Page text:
So you’re thinking about sending in $5 or $10 to Sanders, Cruz, Clinton, Fiorina, maybe even Malloy or Paul.
That’s easy. They’re alive.
This is a woman named Yang pictured above with her young grandson in the Chinese city of Langfang in the Hebei province. And yes, she is dressed like a man and those are indeed two blow-up sex dolls next to them that she is trying to sell to passing migrant workers.
Which is to say this sounds like the perfect set-up for the type of story I’d usually have no trouble poking fun at. But this case is a little different because Yang is selling the sex dolls aka “temporary wives” as a way to raise money for her grandson who has leukemia. It seems that the boy’s family ran out of money to pay for his hospital bills so the enterprising grandma moved to Langfang from Sichuan to do what she could to find the money to keep her grandson alive.
Much has been made recently over the find of a tintype photograph of notorious outlaw/hero Billy The Kid and his gang, The Regulators, found for $2 at a Fresno, California, junk shop, and currently valued at $5 million dollars. Five years ago Randy Guijarro found the tintype mixed in with other photographs inside a box at the shop.
Initially he had misgivings: “I liked it because it was old-looking, but it was more beat up than I Iike,” Guijarro told the L.A. Times. “I hesitated.”
But – what the hell – in the end, Guijarro decided to shell out the two bucks.
When he got home and peered at the image through a magnifying glass, he thought he recognized a familiar face: Henry McCarty aka Billy The Kid.
On his Wikipedia page, Billy’s “occupation” is listed as “horse rustler, cowboy, gambler, outlaw.”
Meet Li Hejun, the second richest man in China, worth more than $30 billion. At least he was worth that much as of yesterday morning, but now he’s $14 billion poorer. All because he missed a meeting.
Remember back in the day, before YouTube, when Hollywood stars could make some extra bucks (or a few million bucks) by hawking wacky stuff in international commercials? They would keep their anonymity because these commercials were rarely seen in the States.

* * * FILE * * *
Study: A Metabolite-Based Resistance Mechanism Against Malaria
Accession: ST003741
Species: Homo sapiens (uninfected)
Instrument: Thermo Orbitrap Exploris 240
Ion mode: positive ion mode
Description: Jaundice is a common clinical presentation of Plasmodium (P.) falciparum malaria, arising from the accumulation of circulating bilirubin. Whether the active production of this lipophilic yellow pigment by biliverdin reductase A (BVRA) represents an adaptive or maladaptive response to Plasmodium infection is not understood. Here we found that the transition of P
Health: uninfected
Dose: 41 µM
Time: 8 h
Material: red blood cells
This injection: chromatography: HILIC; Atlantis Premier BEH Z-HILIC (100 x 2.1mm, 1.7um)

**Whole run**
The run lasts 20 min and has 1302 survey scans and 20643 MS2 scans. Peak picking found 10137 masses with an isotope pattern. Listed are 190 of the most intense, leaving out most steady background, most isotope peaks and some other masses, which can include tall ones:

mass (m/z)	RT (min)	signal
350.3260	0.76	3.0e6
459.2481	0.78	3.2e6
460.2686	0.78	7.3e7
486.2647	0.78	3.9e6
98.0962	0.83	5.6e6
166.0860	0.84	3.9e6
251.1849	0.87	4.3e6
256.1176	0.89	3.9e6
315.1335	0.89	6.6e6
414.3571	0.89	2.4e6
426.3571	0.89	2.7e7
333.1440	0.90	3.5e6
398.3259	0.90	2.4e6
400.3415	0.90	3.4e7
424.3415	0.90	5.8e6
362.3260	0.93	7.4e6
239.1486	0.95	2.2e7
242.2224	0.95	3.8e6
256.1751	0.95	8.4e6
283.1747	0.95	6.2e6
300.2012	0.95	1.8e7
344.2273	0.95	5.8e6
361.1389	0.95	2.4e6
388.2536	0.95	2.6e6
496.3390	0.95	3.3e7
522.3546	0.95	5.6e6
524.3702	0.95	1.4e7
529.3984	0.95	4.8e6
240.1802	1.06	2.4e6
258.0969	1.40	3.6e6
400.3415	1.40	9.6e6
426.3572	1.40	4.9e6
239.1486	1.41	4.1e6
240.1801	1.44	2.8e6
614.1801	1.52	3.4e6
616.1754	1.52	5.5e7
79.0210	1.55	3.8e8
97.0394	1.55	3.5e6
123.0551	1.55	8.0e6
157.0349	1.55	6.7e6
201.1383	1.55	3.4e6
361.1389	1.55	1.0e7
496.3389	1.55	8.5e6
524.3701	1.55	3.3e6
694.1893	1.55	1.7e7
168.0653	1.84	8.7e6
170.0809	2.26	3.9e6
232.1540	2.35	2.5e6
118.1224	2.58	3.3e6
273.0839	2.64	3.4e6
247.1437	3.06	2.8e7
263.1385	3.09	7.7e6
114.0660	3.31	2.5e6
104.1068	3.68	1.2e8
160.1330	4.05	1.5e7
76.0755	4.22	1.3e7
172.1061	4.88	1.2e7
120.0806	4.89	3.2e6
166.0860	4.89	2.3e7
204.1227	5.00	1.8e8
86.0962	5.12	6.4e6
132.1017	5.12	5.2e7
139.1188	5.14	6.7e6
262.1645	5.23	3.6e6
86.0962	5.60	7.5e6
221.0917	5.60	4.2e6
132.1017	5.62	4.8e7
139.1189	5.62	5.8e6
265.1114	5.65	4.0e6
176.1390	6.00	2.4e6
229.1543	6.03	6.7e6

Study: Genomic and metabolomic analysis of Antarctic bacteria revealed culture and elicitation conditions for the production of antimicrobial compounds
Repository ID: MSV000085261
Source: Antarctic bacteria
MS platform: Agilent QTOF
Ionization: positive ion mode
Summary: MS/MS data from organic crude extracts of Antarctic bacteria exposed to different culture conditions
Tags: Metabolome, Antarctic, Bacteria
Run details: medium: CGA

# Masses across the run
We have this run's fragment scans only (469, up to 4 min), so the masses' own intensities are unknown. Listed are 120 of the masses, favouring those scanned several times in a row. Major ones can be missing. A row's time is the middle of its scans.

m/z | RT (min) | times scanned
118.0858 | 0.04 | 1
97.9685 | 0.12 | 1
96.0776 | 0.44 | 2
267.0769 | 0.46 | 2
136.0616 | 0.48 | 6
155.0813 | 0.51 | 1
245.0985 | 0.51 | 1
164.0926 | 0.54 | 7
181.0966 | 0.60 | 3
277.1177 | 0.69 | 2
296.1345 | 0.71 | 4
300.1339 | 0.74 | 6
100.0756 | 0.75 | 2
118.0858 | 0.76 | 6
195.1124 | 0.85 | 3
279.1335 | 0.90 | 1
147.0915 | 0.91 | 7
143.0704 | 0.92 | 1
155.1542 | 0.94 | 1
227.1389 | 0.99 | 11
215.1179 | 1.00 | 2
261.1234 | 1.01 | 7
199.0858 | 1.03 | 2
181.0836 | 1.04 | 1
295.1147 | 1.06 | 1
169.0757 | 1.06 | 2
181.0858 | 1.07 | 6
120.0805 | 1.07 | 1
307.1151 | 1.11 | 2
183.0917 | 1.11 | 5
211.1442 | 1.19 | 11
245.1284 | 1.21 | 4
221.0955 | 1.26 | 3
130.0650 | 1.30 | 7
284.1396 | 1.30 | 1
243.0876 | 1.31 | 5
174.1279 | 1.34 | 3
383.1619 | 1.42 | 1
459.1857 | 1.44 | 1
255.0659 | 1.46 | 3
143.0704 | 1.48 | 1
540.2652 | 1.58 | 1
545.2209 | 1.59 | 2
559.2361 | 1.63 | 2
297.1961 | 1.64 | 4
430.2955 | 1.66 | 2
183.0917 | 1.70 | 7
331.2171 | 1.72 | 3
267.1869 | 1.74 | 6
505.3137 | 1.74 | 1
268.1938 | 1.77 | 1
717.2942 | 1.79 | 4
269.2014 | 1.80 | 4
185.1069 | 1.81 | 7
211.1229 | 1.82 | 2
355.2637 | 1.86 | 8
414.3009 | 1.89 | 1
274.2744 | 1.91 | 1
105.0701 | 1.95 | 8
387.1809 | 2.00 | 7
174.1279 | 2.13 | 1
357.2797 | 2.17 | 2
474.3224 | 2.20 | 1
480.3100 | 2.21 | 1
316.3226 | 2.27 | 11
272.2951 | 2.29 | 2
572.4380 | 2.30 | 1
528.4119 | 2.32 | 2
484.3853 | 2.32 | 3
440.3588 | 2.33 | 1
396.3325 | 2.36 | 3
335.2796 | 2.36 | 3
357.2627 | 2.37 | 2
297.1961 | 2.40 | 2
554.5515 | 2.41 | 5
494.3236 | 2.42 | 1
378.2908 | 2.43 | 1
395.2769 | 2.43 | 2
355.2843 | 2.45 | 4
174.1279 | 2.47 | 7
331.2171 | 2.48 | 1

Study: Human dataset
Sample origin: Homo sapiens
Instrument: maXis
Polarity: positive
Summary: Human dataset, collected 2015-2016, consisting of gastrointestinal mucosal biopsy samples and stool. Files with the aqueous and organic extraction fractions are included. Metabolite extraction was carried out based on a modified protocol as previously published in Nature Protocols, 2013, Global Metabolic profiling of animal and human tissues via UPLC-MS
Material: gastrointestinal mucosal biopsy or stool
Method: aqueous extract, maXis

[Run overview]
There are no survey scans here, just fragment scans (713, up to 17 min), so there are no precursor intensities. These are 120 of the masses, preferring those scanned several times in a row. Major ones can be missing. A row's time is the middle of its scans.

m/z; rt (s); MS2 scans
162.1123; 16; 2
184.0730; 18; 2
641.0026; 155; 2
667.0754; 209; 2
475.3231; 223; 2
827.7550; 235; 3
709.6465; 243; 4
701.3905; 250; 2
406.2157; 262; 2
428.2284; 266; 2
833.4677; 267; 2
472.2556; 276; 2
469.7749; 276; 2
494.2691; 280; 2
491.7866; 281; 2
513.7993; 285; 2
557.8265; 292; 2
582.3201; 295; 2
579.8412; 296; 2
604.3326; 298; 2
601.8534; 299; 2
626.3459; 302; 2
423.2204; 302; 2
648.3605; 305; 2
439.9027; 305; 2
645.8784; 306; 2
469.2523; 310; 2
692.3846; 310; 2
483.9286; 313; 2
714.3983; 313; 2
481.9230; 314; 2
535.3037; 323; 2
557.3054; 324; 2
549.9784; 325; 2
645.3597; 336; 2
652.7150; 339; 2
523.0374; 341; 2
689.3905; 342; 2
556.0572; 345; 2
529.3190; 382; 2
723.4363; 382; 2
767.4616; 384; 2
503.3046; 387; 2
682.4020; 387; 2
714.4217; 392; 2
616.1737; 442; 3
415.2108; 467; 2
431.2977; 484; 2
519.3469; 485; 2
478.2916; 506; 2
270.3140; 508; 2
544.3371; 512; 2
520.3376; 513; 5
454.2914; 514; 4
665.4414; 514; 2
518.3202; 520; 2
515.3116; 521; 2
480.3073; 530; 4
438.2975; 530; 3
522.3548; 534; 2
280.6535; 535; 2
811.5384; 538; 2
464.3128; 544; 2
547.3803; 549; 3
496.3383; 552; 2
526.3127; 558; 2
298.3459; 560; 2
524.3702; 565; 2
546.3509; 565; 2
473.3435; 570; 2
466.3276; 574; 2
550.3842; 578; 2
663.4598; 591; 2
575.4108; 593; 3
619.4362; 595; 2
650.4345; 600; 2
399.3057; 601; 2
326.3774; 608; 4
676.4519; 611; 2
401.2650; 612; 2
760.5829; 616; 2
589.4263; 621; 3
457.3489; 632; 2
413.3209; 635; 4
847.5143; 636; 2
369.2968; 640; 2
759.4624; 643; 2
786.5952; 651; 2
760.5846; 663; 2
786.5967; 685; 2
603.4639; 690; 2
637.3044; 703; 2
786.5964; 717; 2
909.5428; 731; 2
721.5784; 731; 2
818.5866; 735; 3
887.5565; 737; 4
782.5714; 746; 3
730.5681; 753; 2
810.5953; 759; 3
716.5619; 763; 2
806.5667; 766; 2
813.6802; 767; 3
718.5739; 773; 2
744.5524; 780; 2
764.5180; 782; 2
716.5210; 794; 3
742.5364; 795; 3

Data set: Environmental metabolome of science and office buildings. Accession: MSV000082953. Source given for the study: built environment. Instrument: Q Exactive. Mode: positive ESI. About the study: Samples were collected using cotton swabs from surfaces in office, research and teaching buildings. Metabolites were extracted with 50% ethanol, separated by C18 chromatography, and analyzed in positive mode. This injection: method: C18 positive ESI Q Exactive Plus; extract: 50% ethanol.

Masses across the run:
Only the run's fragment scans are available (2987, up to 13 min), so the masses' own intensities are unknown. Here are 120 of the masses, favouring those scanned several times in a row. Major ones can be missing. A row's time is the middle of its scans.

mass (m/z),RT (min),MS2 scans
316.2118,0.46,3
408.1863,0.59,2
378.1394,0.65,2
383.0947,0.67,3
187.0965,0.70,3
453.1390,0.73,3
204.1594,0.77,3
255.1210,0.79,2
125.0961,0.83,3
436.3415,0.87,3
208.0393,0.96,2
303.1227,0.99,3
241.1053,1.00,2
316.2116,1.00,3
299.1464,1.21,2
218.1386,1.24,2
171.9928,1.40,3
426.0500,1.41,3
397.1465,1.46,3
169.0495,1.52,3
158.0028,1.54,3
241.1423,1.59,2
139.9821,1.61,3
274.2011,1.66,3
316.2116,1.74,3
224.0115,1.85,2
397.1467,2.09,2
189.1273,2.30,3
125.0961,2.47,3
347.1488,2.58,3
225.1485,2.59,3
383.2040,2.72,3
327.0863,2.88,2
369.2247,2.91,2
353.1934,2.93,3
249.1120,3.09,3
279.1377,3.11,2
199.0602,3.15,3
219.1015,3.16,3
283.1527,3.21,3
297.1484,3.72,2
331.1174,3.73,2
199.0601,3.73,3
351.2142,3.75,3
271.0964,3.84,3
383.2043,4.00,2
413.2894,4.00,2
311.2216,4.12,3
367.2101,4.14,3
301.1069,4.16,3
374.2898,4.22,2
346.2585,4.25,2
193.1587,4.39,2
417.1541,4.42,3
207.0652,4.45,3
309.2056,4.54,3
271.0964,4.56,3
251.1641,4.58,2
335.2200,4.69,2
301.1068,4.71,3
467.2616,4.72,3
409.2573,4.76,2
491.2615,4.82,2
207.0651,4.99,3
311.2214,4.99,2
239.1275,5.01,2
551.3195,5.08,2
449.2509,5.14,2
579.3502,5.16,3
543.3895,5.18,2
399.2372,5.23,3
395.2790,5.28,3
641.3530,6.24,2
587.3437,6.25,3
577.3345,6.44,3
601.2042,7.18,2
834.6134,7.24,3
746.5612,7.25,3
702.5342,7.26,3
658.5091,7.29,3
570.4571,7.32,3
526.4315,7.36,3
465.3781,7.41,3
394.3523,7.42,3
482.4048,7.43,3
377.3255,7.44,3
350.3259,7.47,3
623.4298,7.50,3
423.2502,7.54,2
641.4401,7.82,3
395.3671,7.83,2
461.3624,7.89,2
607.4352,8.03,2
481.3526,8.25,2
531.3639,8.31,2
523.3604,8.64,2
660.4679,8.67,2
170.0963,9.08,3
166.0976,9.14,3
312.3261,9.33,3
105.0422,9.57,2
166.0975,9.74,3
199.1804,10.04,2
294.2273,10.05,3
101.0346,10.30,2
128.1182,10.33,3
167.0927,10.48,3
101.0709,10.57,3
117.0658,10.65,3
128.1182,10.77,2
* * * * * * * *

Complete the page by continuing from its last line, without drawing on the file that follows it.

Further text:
Well, those days are over. Case-in-point, this new $70 million casino ad starring Martin Scorsese, Leonardo DiCaprio (still basking from his most amazing summer ever with his beard and sumo knot) and Robert DeNiro.
What better way to kick off the week than by exercising some of your brain power? Previously, I posted a puzzle from a Curry House kids’ placemat that had stumped some of us here at YOMYOMF World Headquarters. Here’s another one. This time, all you need to do is figure out what number belongs in the spot where you see the car parked:
If you know the answer, write it in the comments below (with an explanation for the answer). And of course if you want to figure it out for yourself, don’t scroll down to the comments below.
A new Nielsen report released today confirms what most of us already knew—Asian Americans spend a lot of money buying
According to the study, Asian Americans outspend the average American household by a whooping 19 percent. And if you’re talking about the internet, Asian Americans are #1 when it comes to online shopping—77 percent of us have made an online purchase in the past year as opposed to 66 percent of the general population. The percentage of Asian Americans who have spent $2500 or more a year online is at 12 percent—double the average. And considering the rate the Asian American population is growing, this is clearly only the beginning.